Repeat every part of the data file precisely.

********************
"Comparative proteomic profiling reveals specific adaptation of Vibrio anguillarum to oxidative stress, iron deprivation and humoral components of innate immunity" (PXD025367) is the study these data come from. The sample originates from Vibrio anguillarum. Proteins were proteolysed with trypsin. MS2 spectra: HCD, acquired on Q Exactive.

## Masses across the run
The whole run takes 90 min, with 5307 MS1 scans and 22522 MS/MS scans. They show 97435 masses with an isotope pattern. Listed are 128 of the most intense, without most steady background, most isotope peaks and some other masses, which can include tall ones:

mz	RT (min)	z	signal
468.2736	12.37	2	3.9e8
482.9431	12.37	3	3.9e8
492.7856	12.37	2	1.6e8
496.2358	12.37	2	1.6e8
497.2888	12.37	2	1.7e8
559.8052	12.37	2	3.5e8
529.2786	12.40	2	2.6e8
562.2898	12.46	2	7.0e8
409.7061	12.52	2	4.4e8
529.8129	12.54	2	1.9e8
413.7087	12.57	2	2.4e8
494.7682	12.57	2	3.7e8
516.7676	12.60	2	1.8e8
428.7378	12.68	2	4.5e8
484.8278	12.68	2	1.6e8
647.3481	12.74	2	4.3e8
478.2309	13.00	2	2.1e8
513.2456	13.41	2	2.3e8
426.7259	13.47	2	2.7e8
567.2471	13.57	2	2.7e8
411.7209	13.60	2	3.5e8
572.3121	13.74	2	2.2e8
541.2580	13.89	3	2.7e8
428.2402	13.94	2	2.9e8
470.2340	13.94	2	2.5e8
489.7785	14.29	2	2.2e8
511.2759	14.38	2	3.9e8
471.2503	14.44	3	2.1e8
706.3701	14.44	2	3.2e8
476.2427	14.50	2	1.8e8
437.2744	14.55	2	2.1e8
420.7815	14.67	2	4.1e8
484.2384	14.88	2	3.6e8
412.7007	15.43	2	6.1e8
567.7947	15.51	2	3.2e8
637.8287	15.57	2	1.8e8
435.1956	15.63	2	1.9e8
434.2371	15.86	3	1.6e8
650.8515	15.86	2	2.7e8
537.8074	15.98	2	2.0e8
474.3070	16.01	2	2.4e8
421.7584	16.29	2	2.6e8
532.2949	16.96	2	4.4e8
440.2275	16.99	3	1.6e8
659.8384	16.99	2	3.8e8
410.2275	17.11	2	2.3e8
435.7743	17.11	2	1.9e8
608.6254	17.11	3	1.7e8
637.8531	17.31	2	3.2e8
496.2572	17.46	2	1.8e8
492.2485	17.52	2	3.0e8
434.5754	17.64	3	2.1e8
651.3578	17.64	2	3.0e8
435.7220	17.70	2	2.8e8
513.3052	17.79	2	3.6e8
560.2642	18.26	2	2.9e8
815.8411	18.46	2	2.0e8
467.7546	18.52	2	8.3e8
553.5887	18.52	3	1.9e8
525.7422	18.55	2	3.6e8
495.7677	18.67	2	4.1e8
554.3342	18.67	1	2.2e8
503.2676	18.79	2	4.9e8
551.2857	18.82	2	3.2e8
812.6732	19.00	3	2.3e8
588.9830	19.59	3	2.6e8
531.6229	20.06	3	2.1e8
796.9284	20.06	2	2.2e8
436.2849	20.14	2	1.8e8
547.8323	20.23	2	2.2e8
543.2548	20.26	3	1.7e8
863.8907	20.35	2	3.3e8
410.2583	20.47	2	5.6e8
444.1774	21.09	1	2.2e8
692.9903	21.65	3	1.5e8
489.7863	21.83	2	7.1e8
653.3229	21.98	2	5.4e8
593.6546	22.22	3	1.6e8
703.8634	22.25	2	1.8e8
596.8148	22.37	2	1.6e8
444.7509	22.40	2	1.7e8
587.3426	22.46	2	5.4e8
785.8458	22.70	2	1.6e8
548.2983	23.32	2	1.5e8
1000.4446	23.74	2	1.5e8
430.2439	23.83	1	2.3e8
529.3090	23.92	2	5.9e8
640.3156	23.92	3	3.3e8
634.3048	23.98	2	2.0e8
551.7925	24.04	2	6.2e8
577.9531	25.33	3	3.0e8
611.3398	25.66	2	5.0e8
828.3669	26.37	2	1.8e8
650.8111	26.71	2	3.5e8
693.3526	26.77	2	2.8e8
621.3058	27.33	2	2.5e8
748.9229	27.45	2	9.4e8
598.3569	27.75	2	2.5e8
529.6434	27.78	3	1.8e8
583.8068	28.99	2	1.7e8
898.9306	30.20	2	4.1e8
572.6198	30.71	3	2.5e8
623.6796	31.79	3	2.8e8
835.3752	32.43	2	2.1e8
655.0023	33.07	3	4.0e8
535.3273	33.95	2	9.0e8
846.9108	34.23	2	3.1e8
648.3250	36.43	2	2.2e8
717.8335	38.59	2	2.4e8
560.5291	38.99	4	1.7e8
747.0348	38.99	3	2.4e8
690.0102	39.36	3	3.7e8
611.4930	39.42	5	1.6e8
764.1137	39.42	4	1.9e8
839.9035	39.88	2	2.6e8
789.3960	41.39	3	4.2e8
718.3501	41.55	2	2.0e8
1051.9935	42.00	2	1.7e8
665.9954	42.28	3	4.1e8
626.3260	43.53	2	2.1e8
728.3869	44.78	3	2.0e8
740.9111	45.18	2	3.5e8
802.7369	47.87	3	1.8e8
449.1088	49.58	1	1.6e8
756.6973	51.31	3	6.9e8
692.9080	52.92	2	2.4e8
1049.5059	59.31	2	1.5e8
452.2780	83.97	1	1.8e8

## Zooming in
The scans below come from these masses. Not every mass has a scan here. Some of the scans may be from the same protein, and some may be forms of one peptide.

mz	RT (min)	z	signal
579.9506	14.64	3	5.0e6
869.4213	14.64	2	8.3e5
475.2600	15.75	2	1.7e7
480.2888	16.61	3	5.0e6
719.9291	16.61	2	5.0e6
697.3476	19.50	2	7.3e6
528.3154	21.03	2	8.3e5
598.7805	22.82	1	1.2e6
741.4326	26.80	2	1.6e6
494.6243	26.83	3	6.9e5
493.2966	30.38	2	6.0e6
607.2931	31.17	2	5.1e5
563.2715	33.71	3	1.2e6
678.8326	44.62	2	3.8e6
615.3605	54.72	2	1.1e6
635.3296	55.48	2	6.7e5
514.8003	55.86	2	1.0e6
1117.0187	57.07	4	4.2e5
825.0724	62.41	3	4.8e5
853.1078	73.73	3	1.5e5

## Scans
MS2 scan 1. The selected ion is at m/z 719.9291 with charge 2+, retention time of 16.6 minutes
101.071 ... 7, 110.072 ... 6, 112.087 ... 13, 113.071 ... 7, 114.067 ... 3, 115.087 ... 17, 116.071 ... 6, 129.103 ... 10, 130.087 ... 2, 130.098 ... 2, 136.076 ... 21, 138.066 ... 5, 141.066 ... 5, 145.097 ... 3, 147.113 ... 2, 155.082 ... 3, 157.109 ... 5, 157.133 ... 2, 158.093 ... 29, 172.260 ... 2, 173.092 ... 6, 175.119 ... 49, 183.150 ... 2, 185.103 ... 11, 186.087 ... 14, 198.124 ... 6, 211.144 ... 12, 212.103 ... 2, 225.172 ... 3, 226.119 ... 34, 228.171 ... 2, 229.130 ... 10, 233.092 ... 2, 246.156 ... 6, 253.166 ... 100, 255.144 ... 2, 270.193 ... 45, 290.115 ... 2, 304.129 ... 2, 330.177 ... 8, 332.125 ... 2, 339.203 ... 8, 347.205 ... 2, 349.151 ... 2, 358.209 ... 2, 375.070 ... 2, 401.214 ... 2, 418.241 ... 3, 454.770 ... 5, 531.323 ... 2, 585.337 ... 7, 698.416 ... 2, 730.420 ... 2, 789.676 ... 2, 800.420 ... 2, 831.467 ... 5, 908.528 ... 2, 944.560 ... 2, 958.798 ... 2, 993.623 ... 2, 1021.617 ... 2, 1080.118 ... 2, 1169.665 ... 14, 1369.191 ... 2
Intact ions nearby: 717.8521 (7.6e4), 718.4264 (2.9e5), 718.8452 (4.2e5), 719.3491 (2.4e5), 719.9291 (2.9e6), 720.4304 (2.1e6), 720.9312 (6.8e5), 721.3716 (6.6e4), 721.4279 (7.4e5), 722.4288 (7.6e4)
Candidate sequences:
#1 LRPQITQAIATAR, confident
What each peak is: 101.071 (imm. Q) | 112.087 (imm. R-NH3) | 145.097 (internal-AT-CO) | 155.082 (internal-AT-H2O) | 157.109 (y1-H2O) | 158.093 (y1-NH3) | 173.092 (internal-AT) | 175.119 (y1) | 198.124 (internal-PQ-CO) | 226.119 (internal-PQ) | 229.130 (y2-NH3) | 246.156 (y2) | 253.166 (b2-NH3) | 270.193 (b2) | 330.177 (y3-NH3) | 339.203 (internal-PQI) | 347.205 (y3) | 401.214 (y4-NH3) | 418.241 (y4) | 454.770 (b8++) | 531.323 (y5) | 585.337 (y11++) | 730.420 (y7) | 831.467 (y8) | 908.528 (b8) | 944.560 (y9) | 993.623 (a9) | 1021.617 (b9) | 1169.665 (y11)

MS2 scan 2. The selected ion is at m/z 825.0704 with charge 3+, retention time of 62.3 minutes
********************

"Comparative proteomic profiling reveals specific adaptation of Vibrio anguillarum to oxidative stress, iron deprivation and humoral components of innate immunity" (PXD025367) is the study these data come from. The sample originates from Vibrio anguillarum. Proteins were proteolysed with trypsin. MS2 spectra: HCD, acquired on Q Exactive.

## Masses across the run
The whole run takes 90 min, with 5307 MS1 scans and 22522 MS/MS scans. They show 97435 masses with an isotope pattern. Listed are 128 of the most intense, without most steady background, most isotope peaks and some other masses, which can include tall ones:

mz	RT (min)	z	signal
468.2736	12.37	2	3.9e8
482.9431	12.37	3	3.9e8
492.7856	12.37	2	1.6e8
496.2358	12.37	2	1.6e8
497.2888	12.37	2	1.7e8
559.8052	12.37	2	3.5e8
529.2786	12.40	2	2.6e8
562.2898	12.46	2	7.0e8
409.7061	12.52	2	4.4e8
529.8129	12.54	2	1.9e8
413.7087	12.57	2	2.4e8
494.7682	12.57	2	3.7e8
516.7676	12.60	2	1.8e8
428.7378	12.68	2	4.5e8
484.8278	12.68	2	1.6e8
647.3481	12.74	2	4.3e8
478.2309	13.00	2	2.1e8
513.2456	13.41	2	2.3e8
426.7259	13.47	2	2.7e8
567.2471	13.57	2	2.7e8
411.7209	13.60	2	3.5e8
572.3121	13.74	2	2.2e8
541.2580	13.89	3	2.7e8
428.2402	13.94	2	2.9e8
470.2340	13.94	2	2.5e8
489.7785	14.29	2	2.2e8
511.2759	14.38	2	3.9e8
471.2503	14.44	3	2.1e8
706.3701	14.44	2	3.2e8
476.2427	14.50	2	1.8e8
437.2744	14.55	2	2.1e8
420.7815	14.67	2	4.1e8
484.2384	14.88	2	3.6e8
412.7007	15.43	2	6.1e8
567.7947	15.51	2	3.2e8
637.8287	15.57	2	1.8e8
435.1956	15.63	2	1.9e8
434.2371	15.86	3	1.6e8
650.8515	15.86	2	2.7e8
537.8074	15.98	2	2.0e8
474.3070	16.01	2	2.4e8
421.7584	16.29	2	2.6e8
532.2949	16.96	2	4.4e8
440.2275	16.99	3	1.6e8
659.8384	16.99	2	3.8e8
410.2275	17.11	2	2.3e8
435.7743	17.11	2	1.9e8
608.6254	17.11	3	1.7e8
637.8531	17.31	2	3.2e8
496.2572	17.46	2	1.8e8
492.2485	17.52	2	3.0e8
434.5754	17.64	3	2.1e8
651.3578	17.64	2	3.0e8
435.7220	17.70	2	2.8e8
513.3052	17.79	2	3.6e8
560.2642	18.26	2	2.9e8
815.8411	18.46	2	2.0e8
467.7546	18.52	2	8.3e8
553.5887	18.52	3	1.9e8
525.7422	18.55	2	3.6e8
495.7677	18.67	2	4.1e8
554.3342	18.67	1	2.2e8
503.2676	18.79	2	4.9e8
551.2857	18.82	2	3.2e8
812.6732	19.00	3	2.3e8
588.9830	19.59	3	2.6e8
531.6229	20.06	3	2.1e8
796.9284	20.06	2	2.2e8
436.2849	20.14	2	1.8e8
547.8323	20.23	2	2.2e8
543.2548	20.26	3	1.7e8
863.8907	20.35	2	3.3e8
410.2583	20.47	2	5.6e8
444.1774	21.09	1	2.2e8
692.9903	21.65	3	1.5e8
489.7863	21.83	2	7.1e8
653.3229	21.98	2	5.4e8
593.6546	22.22	3	1.6e8
703.8634	22.25	2	1.8e8
596.8148	22.37	2	1.6e8
444.7509	22.40	2	1.7e8
587.3426	22.46	2	5.4e8
785.8458	22.70	2	1.6e8
548.2983	23.32	2	1.5e8
1000.4446	23.74	2	1.5e8
430.2439	23.83	1	2.3e8
529.3090	23.92	2	5.9e8
640.3156	23.92	3	3.3e8
634.3048	23.98	2	2.0e8
551.7925	24.04	2	6.2e8
577.9531	25.33	3	3.0e8
611.3398	25.66	2	5.0e8
828.3669	26.37	2	1.8e8
650.8111	26.71	2	3.5e8
693.3526	26.77	2	2.8e8
621.3058	27.33	2	2.5e8
748.9229	27.45	2	9.4e8
598.3569	27.75	2	2.5e8
529.6434	27.78	3	1.8e8
583.8068	28.99	2	1.7e8
898.9306	30.20	2	4.1e8
572.6198	30.71	3	2.5e8
623.6796	31.79	3	2.8e8
835.3752	32.43	2	2.1e8
655.0023	33.07	3	4.0e8
535.3273	33.95	2	9.0e8
846.9108	34.23	2	3.1e8
648.3250	36.43	2	2.2e8
717.8335	38.59	2	2.4e8
560.5291	38.99	4	1.7e8
747.0348	38.99	3	2.4e8
690.0102	39.36	3	3.7e8
611.4930	39.42	5	1.6e8
764.1137	39.42	4	1.9e8
839.9035	39.88	2	2.6e8
789.3960	41.39	3	4.2e8
718.3501	41.55	2	2.0e8
1051.9935	42.00	2	1.7e8
665.9954	42.28	3	4.1e8
626.3260	43.53	2	2.1e8
728.3869	44.78	3	2.0e8
740.9111	45.18	2	3.5e8
802.7369	47.87	3	1.8e8
449.1088	49.58	1	1.6e8
756.6973	51.31	3	6.9e8
692.9080	52.92	2	2.4e8
1049.5059	59.31	2	1.5e8
452.2780	83.97	1	1.8e8

## Zooming in
The scans below come from these masses. Not every mass has a scan here. Some of the scans may be from the same protein, and some may be forms of one peptide.

mz	RT (min)	z	signal
579.9506	14.64	3	5.0e6
869.4213	14.64	2	8.3e5
475.2600	15.75	2	1.7e7
480.2888	16.61	3	5.0e6
719.9291	16.61	2	5.0e6
697.3476	19.50	2	7.3e6
528.3154	21.03	2	8.3e5
598.7805	22.82	1	1.2e6
741.4326	26.80	2	1.6e6
494.6243	26.83	3	6.9e5
493.2966	30.38	2	6.0e6
607.2931	31.17	2	5.1e5
563.2715	33.71	3	1.2e6
678.8326	44.62	2	3.8e6
615.3605	54.72	2	1.1e6
635.3296	55.48	2	6.7e5
514.8003	55.86	2	1.0e6
1117.0187	57.07	4	4.2e5
825.0724	62.41	3	4.8e5
853.1078	73.73	3	1.5e5

## Scans
MS2 scan 1. The selected ion is at m/z 719.9291 with charge 2+, retention time of 16.6 minutes
101.071 ... 7, 110.072 ... 6, 112.087 ... 13, 113.071 ... 7, 114.067 ... 3, 115.087 ... 17, 116.071 ... 6, 129.103 ... 10, 130.087 ... 2, 130.098 ... 2, 136.076 ... 21, 138.066 ... 5, 141.066 ... 5, 145.097 ... 3, 147.113 ... 2, 155.082 ... 3, 157.109 ... 5, 157.133 ... 2, 158.093 ... 29, 172.260 ... 2, 173.092 ... 6, 175.119 ... 49, 183.150 ... 2, 185.103 ... 11, 186.087 ... 14, 198.124 ... 6, 211.144 ... 12, 212.103 ... 2, 225.172 ... 3, 226.119 ... 34, 228.171 ... 2, 229.130 ... 10, 233.092 ... 2, 246.156 ... 6, 253.166 ... 100, 255.144 ... 2, 270.193 ... 45, 290.115 ... 2, 304.129 ... 2, 330.177 ... 8, 332.125 ... 2, 339.203 ... 8, 347.205 ... 2, 349.151 ... 2, 358.209 ... 2, 375.070 ... 2, 401.214 ... 2, 418.241 ... 3, 454.770 ... 5, 531.323 ... 2, 585.337 ... 7, 698.416 ... 2, 730.420 ... 2, 789.676 ... 2, 800.420 ... 2, 831.467 ... 5, 908.528 ... 2, 944.560 ... 2, 958.798 ... 2, 993.623 ... 2, 1021.617 ... 2, 1080.118 ... 2, 1169.665 ... 14, 1369.191 ... 2
Intact ions nearby: 717.8521 (7.6e4), 718.4264 (2.9e5), 718.8452 (4.2e5), 719.3491 (2.4e5), 719.9291 (2.9e6), 720.4304 (2.1e6), 720.9312 (6.8e5), 721.3716 (6.6e4), 721.4279 (7.4e5), 722.4288 (7.6e4)
Candidate sequences:
#1 LRPQITQAIATAR, confident
What each peak is: 101.071 (imm. Q) | 112.087 (imm. R-NH3) | 145.097 (internal-AT-CO) | 155.082 (internal-AT-H2O) | 157.109 (y1-H2O) | 158.093 (y1-NH3) | 173.092 (internal-AT) | 175.119 (y1) | 198.124 (internal-PQ-CO) | 226.119 (internal-PQ) | 229.130 (y2-NH3) | 246.156 (y2) | 253.166 (b2-NH3) | 270.193 (b2) | 330.177 (y3-NH3) | 339.203 (internal-PQI) | 347.205 (y3) | 401.214 (y4-NH3) | 418.241 (y4) | 454.770 (b8++) | 531.323 (y5) | 585.337 (y11++) | 730.420 (y7) | 831.467 (y8) | 908.528 (b8) | 944.560 (y9) | 993.623 (a9) | 1021.617 (b9) | 1169.665 (y11)

MS2 scan 2. The selected ion is at m/z 825.0704 with charge 3+, retention time of 62.3 minutes